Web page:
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1.  Weaning from the breast 
Paediatrics & Child Health  2013;18(4):210.
Exclusive breastfeeding provides optimal nutrition for infants until they are six months of age. After six months, infants require complementary foods to meet their nutritional needs. This is when weaning begins. Weaning is the gradual process of introducing complementary foods to an infant’s diet while continuing to breastfeed.
There is no universally accepted or scientifically proven time when all breastfeeding must stop. The timing and process of weaning need to be individualized by mother and child. Weaning might be abrupt or gradual, take weeks or several months, be child-led or mother-led. Physicians need to guide and support mothers through the weaning process. This document replaces a previous Canadian Paediatric Society position statement on weaning published in 2004.
PMCID: PMC3805627  PMID: 24421692
Breastfeeding; Breast milk; Complementary foods; Infant; Weaning
4.  Caring for Kids New to Canada 
Paediatrics & Child Health  2013;18(4):179.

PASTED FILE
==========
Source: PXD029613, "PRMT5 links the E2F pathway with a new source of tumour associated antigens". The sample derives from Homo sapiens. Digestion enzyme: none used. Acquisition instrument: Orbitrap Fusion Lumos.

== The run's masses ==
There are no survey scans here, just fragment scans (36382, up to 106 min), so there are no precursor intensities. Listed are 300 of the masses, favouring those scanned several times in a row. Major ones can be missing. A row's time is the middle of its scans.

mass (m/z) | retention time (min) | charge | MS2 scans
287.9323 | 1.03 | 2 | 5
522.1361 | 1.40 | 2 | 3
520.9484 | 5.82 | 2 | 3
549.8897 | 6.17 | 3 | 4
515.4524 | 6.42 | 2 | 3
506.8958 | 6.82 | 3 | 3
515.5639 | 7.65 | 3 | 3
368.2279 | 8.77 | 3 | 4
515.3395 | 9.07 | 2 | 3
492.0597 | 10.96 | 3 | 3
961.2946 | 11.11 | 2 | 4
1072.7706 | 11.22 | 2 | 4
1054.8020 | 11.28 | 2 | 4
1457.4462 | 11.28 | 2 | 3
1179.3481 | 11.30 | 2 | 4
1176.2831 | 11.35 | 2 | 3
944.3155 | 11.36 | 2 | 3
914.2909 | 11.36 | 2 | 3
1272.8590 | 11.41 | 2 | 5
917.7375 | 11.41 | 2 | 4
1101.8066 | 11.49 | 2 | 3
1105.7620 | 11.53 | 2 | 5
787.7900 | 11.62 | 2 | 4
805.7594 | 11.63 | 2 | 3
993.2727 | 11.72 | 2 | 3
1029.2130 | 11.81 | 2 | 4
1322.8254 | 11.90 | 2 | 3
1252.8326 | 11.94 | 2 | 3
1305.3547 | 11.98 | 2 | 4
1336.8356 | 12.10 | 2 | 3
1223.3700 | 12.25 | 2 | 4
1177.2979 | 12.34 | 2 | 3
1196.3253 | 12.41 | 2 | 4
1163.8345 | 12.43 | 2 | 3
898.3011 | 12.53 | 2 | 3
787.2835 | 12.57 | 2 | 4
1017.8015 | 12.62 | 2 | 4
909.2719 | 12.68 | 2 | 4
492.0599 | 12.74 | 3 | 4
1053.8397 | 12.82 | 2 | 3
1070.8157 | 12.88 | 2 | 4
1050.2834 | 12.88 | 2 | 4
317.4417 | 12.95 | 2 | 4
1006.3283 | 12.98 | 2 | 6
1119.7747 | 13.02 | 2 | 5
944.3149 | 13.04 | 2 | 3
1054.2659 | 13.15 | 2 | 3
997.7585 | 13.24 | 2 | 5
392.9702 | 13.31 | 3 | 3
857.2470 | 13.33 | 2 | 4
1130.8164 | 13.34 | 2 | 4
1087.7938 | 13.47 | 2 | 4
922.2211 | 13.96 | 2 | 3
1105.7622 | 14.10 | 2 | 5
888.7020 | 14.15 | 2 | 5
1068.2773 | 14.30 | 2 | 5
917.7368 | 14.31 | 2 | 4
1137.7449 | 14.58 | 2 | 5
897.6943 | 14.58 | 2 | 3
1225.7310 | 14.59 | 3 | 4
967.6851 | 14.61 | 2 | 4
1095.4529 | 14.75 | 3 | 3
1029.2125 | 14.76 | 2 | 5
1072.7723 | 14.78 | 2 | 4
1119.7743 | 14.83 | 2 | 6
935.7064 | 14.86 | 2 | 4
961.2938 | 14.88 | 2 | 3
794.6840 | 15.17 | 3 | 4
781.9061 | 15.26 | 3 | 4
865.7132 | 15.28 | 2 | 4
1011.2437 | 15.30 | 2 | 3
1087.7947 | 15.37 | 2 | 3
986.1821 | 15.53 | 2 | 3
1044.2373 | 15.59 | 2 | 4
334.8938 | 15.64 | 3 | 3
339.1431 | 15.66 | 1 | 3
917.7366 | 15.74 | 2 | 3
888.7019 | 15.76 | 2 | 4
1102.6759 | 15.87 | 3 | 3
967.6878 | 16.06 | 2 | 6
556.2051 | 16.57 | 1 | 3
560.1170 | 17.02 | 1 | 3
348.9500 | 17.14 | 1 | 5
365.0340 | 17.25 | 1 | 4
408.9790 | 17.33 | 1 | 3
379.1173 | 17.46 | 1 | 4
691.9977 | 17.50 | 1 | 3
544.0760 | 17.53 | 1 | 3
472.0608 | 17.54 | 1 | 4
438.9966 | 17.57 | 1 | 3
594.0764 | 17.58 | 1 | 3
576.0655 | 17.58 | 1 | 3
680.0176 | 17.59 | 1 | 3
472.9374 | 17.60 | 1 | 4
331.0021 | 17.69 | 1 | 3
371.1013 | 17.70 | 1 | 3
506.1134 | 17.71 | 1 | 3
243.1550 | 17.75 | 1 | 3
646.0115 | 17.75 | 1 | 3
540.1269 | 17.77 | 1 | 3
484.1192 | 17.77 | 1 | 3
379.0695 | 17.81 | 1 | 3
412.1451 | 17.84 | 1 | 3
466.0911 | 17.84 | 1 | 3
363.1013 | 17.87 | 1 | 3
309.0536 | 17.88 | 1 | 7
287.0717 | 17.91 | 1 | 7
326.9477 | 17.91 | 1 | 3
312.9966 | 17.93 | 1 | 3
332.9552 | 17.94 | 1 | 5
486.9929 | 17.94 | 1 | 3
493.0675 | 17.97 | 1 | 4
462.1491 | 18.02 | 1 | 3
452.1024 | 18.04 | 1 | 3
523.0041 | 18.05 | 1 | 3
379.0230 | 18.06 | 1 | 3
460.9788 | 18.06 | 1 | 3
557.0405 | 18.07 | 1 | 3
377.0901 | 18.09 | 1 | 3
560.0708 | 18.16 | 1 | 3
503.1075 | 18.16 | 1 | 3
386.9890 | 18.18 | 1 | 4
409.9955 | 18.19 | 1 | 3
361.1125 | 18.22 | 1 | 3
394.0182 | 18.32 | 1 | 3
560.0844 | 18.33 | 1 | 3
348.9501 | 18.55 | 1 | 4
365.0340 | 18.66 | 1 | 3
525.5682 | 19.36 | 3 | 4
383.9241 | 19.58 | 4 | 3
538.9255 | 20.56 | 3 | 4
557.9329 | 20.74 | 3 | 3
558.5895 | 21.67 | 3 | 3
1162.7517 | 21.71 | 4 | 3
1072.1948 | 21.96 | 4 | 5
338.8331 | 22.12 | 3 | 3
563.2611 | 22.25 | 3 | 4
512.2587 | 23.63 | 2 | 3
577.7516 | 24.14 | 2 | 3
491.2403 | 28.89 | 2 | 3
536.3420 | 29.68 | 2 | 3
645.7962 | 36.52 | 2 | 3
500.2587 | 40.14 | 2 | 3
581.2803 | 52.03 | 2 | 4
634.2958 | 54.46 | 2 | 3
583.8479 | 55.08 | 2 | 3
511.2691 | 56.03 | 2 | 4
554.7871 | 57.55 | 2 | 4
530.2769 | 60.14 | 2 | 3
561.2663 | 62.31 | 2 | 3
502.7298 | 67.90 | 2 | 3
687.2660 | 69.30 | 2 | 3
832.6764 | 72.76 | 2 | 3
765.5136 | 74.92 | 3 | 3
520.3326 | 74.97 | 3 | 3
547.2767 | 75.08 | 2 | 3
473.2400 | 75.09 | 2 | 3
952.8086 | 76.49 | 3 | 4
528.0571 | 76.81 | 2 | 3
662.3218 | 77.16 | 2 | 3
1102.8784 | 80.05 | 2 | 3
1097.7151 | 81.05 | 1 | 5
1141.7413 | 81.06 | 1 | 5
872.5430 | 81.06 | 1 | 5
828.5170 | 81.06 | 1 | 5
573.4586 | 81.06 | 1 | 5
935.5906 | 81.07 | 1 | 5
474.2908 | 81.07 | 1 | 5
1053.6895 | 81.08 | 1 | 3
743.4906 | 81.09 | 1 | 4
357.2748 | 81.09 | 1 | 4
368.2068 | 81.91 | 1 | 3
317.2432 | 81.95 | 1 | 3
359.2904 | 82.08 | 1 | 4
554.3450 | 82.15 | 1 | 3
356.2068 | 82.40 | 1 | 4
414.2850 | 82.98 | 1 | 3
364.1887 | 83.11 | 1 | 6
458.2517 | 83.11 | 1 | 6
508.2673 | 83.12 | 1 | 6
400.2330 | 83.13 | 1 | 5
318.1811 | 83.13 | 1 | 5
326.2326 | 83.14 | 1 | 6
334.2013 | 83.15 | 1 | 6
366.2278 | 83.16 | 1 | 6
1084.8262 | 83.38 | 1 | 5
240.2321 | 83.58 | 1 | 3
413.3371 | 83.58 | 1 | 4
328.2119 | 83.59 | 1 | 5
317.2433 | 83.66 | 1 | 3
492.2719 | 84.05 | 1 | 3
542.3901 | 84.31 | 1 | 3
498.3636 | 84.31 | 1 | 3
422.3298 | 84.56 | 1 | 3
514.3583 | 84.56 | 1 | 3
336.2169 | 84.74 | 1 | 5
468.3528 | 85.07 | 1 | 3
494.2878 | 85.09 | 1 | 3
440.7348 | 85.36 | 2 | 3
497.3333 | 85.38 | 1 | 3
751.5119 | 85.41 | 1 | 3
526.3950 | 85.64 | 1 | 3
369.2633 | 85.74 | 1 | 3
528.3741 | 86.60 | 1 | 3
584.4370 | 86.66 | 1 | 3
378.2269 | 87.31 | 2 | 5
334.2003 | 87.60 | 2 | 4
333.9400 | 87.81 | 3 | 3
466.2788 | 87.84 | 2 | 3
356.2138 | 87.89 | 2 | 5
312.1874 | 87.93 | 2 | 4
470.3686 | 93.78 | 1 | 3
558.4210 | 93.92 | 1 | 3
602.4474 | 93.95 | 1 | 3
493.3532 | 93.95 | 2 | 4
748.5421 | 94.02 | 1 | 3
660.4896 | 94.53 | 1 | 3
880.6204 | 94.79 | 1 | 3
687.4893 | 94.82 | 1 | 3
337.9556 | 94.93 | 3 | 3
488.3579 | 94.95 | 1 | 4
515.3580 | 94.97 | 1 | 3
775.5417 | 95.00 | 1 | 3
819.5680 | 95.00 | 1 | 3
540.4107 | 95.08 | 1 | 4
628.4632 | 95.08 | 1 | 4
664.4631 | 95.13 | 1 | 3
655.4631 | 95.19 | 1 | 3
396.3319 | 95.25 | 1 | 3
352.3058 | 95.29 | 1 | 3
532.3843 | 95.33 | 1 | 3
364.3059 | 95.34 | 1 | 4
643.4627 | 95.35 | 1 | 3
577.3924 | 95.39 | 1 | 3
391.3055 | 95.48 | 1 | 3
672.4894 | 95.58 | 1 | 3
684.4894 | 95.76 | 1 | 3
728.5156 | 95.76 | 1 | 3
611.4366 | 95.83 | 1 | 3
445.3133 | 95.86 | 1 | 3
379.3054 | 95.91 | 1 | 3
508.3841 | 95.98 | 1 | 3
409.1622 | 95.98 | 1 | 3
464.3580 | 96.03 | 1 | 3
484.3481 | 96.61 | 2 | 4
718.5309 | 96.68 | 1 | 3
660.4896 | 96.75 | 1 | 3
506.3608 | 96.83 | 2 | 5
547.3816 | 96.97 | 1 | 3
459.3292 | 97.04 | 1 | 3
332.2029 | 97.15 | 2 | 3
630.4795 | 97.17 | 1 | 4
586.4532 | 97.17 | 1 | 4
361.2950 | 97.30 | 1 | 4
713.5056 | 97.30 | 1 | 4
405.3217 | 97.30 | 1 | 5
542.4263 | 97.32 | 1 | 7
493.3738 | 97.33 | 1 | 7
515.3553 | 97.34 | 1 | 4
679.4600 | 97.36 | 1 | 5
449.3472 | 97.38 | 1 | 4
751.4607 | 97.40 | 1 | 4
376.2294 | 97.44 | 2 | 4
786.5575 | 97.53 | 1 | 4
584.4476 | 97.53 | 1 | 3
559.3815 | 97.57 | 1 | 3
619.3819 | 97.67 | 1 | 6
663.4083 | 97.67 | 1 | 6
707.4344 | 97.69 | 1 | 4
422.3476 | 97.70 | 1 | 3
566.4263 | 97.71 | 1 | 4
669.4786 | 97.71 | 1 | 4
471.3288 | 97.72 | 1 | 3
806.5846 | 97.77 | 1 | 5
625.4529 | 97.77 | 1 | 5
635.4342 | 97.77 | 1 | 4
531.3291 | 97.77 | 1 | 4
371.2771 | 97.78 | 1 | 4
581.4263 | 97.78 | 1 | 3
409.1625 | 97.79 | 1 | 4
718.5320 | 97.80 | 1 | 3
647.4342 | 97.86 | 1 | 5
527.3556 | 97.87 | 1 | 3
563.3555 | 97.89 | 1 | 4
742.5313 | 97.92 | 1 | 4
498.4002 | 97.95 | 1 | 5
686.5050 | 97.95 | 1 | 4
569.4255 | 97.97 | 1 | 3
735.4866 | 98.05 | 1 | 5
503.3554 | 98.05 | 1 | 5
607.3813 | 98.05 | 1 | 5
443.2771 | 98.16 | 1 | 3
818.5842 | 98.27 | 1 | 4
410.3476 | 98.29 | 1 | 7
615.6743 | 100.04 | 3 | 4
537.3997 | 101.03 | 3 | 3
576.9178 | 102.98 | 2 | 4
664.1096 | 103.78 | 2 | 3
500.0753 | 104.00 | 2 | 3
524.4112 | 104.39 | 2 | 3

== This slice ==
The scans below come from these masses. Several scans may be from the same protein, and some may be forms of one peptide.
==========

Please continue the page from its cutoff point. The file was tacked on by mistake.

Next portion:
PMCID: PMC3805616  PMID: 24421683
6.  Development and validation of a self-efficacy scale for clinical decision-making in general paediatrics 
Paediatrics & Child Health  2013;18(4):184-188.
Success in a task is not only related to skill, but it is also related to ‘self-efficacy’, or belief in one’s capability to perform that task. No tool currently exists to measure self-efficacy in clinical decision-making in general paediatrics.
To develop and provide validity evidence for the General Pediatrics-specific Self-Efficacy (GPedsSE) scale.
The five-item GPedsSE scale, developed using an expert panel, was matched to the New General Self-Efficacy (NGSE) scale’s structure for validity analysis purposes. Thirty-six postgraduate year 1 to postgraduate year 5 paediatric residents of the Montreal Children’s Hospital (Montreal, Quebec) completed the GPedsSE and NGSE scales, with items interspersed.